Inverting the traditional perfume ‘pyramid’ of notes, we plunge straight into darkness with bittersweet black cherry and plum lapped by salty purple roses and liquorice. Deep violet begins to soar, a brightness softened by the soft almond-like powderiness of tonka beans then swathed again in the darkest of inks. It really tells a tale on the skin…

Map of the Heart Purple Heart V 5 £150 for 90ml eau de parfum
Try it at harrods.com

The cool spiciness of black pepper and cardamom, juxtaposed with smoky birch and an accord of magnetic ink is ‘A scent of subtle contrasts.’ Birch & Black Pepper is tarry, leathery and seasonally perfect, with its whispers of bonfire smoke, and so great worn with a chunky knit and wellies on a brisk autumnal walk.

Jo Malone London Birch & Black Pepper £120 for 100ml Cologne
Try it at jomalone.co.uk

Writing actual letters again is something we plan to do more of – or sending lovely postcards to friends and loved ones around the world. What a wonderful surprise it always is to receive a letter in the post, rather than junk-mail and yet more bills! And how even more special it would be to have the ink beautifully scented.

Meanwhile, if you’re still also stuck on the hundreds of daily emails, as we are – why not try some of the delightfully inky scents, above, to at least feel writerly and filled with fragrant inspiration.

Now then, we wonder: who will you choose to send that first scented letter to…?

By Suzy Nightingale

Fragrance as art: exhibitions to see this year

Fragrance as art was a concept often (if you’ll pardon the pun) sniffed at, but it seems that scent – and our sense of smell – is gradually working its way into the public consciousness as a valid subject to be displayed and discussed.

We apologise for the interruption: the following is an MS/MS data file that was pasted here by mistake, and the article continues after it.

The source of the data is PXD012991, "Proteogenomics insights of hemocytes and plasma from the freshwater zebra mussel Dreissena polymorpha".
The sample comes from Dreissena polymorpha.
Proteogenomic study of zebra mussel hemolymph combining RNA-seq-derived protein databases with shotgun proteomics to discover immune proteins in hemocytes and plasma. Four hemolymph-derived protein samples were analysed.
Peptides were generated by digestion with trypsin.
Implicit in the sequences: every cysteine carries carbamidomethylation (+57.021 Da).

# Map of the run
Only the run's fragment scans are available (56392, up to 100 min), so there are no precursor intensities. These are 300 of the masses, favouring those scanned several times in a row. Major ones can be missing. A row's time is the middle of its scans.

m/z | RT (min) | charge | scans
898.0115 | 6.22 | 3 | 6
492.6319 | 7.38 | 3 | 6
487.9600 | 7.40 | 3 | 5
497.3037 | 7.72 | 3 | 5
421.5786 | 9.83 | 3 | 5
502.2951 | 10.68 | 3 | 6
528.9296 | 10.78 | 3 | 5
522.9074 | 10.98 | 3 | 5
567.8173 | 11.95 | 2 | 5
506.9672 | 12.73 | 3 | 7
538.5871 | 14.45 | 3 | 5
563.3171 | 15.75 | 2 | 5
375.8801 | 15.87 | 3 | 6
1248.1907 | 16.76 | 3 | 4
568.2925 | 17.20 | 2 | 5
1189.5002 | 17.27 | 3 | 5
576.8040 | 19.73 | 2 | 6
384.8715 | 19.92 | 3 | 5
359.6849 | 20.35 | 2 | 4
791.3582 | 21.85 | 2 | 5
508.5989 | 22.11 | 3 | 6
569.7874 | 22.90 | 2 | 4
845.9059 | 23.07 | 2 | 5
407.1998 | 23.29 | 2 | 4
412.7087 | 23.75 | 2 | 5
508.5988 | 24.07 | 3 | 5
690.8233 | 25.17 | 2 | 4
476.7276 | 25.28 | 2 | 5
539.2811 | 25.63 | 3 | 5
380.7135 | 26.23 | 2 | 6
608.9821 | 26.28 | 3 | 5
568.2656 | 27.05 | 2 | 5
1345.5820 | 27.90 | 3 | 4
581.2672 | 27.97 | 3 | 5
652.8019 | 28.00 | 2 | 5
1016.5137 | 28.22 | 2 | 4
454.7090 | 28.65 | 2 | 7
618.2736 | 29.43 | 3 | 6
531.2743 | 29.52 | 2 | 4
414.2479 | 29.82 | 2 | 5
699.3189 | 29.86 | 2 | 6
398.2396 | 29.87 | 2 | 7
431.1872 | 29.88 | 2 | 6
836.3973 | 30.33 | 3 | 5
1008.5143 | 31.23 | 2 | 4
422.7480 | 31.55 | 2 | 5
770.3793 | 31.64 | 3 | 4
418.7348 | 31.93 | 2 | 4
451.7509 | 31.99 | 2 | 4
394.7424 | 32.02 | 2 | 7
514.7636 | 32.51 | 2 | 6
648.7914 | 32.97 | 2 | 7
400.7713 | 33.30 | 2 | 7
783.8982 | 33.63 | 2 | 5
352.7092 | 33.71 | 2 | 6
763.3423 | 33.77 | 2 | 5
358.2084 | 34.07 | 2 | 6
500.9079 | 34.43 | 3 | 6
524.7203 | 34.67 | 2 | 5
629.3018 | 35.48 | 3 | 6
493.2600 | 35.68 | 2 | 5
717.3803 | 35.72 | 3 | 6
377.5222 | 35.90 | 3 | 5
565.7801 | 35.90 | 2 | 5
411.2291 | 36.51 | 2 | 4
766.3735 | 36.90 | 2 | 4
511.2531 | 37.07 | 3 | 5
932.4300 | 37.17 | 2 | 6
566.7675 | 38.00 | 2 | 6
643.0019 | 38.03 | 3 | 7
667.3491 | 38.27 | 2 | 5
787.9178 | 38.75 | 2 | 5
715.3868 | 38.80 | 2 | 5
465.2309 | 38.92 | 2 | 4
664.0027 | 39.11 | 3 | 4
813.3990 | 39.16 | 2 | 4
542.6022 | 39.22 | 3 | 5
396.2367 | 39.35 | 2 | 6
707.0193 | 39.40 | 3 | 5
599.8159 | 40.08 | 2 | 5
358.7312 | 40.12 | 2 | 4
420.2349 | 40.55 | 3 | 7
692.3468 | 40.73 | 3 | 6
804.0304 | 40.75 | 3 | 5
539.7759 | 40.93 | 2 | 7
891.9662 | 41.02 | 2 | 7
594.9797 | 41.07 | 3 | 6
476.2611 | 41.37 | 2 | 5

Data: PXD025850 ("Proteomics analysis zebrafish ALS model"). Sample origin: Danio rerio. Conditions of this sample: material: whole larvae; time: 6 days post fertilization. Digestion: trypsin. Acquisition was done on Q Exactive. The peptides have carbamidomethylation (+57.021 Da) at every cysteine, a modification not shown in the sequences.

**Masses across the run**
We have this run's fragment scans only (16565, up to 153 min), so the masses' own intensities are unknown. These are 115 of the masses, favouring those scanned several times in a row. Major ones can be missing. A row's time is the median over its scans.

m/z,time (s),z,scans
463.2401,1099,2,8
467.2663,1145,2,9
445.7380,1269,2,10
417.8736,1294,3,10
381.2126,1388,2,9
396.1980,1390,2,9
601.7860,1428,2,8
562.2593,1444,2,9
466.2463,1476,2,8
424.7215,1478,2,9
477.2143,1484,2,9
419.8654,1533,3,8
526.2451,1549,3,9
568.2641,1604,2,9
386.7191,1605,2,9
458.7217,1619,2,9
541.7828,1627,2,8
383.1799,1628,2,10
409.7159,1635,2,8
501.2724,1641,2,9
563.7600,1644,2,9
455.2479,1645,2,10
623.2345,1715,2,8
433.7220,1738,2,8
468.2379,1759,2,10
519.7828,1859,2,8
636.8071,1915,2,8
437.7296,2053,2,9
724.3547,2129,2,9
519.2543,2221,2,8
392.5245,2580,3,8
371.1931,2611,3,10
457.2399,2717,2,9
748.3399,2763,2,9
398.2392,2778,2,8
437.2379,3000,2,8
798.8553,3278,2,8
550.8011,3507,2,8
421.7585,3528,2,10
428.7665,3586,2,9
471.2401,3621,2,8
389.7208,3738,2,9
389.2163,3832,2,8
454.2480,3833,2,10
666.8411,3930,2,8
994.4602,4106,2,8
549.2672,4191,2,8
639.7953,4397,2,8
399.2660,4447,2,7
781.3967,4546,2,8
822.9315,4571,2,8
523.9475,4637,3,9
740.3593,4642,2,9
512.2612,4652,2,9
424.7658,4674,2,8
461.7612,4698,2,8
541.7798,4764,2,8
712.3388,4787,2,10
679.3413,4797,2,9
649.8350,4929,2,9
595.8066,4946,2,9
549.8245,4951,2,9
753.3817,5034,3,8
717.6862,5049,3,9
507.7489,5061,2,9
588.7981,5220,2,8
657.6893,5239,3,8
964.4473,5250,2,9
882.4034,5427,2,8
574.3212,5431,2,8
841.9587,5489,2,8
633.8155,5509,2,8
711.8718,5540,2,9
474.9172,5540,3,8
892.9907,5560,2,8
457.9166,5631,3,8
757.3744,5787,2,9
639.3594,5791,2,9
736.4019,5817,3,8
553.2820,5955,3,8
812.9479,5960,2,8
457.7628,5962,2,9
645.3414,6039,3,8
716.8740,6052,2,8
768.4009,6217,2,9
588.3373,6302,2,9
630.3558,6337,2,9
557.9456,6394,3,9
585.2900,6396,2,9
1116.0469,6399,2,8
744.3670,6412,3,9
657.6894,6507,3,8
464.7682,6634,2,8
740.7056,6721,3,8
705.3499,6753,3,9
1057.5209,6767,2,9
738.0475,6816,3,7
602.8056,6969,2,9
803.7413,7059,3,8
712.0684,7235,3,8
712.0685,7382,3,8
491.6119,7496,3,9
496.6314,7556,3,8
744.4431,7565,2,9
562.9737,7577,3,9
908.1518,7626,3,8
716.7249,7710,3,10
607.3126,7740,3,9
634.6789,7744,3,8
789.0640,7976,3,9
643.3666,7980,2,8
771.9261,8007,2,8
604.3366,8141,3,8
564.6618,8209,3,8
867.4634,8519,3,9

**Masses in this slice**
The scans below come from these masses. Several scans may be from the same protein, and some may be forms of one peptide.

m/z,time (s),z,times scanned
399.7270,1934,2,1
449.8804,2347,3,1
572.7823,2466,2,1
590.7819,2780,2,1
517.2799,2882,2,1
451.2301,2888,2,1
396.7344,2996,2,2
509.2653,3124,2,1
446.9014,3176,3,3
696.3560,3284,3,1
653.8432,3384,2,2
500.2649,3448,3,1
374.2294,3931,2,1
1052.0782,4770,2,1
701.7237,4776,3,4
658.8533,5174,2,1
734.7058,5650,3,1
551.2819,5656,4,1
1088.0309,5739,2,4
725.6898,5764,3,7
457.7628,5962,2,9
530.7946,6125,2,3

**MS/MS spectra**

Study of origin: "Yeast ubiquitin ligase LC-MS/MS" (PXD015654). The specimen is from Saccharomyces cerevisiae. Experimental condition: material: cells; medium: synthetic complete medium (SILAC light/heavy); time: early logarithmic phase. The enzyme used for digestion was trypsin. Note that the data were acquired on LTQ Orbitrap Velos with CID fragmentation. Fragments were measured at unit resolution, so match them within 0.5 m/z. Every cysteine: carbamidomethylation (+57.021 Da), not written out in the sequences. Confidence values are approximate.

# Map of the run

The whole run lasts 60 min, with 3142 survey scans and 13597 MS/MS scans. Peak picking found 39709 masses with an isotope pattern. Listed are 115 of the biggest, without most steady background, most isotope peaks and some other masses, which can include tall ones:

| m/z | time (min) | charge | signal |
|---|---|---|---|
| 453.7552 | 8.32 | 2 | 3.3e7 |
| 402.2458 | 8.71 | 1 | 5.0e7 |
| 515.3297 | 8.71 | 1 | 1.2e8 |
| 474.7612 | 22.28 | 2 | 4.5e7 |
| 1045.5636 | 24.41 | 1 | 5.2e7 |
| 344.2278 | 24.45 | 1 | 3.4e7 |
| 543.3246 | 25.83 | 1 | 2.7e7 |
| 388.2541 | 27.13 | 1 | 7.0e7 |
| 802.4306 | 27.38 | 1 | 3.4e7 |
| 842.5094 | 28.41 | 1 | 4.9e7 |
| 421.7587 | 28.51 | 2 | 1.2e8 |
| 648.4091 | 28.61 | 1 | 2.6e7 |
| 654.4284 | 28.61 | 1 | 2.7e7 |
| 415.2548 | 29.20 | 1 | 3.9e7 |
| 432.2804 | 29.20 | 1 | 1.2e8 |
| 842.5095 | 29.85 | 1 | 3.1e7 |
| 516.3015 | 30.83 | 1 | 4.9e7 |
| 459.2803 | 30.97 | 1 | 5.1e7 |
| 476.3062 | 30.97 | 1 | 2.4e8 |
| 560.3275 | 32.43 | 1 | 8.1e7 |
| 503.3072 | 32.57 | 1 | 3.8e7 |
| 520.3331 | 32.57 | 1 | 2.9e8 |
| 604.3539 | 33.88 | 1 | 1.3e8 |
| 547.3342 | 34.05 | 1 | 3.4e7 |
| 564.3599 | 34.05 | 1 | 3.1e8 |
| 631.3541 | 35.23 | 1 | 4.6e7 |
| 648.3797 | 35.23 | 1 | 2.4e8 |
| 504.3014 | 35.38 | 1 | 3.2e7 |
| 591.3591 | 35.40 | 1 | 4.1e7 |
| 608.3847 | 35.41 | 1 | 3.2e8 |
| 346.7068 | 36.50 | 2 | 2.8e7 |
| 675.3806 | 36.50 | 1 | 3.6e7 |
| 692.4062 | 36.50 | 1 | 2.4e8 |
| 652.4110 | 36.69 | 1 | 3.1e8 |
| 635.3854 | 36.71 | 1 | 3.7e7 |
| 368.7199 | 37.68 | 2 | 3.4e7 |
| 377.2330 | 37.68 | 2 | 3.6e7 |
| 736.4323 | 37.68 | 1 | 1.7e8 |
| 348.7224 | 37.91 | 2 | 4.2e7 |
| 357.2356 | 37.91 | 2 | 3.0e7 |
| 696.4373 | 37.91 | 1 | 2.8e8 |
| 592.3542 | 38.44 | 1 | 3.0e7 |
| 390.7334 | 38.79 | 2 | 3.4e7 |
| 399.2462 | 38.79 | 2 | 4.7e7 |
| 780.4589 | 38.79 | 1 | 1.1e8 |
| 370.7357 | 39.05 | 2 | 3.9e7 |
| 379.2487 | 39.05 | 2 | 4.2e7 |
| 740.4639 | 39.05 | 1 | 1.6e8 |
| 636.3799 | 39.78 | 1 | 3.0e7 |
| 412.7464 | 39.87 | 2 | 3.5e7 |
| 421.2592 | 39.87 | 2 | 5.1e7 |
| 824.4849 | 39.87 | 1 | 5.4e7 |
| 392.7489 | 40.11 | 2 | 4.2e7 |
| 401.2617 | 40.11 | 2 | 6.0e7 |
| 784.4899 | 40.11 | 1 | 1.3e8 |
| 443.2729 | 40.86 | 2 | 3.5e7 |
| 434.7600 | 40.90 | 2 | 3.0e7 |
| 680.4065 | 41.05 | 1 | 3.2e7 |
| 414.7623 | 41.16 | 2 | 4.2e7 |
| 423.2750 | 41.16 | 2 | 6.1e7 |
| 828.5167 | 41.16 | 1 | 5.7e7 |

From 2017’s Perfume: A Sensory Journey Through Contemporary Scent exhibition in Somerset House, to their Polution Pods installation last year – London has been a part of the scented art scene (though how we long to see – and smell! – more), but 2019 sees two major new exhibitions you might have to hop on a plane for.

British designer Tim Simpson and Dutch designer Sarah van Gameren formed their London-based studio, Glithero, to produce installations that ‘capture and present the beauty in the moment things are made,’ and are excited to be part of a current fragrantly-themed exhibition in Switzerland, which runs until June…

Glithero say: ‘We have designed the complete scenography for an exhibition about perfumery. The exhibition, ‘Nez-à-Nez, Contemporary perfumers‘ at the Museum of Contemporary Design and Applied Arts in Lausanne (MUDAC) consists of 6 bespoke installations that we have designed over 6 rooms. Each room presents a different theme of tendency from the world of contemporary perfume making that have been identified by the curators in collaboration with the olfactory magazine Nez.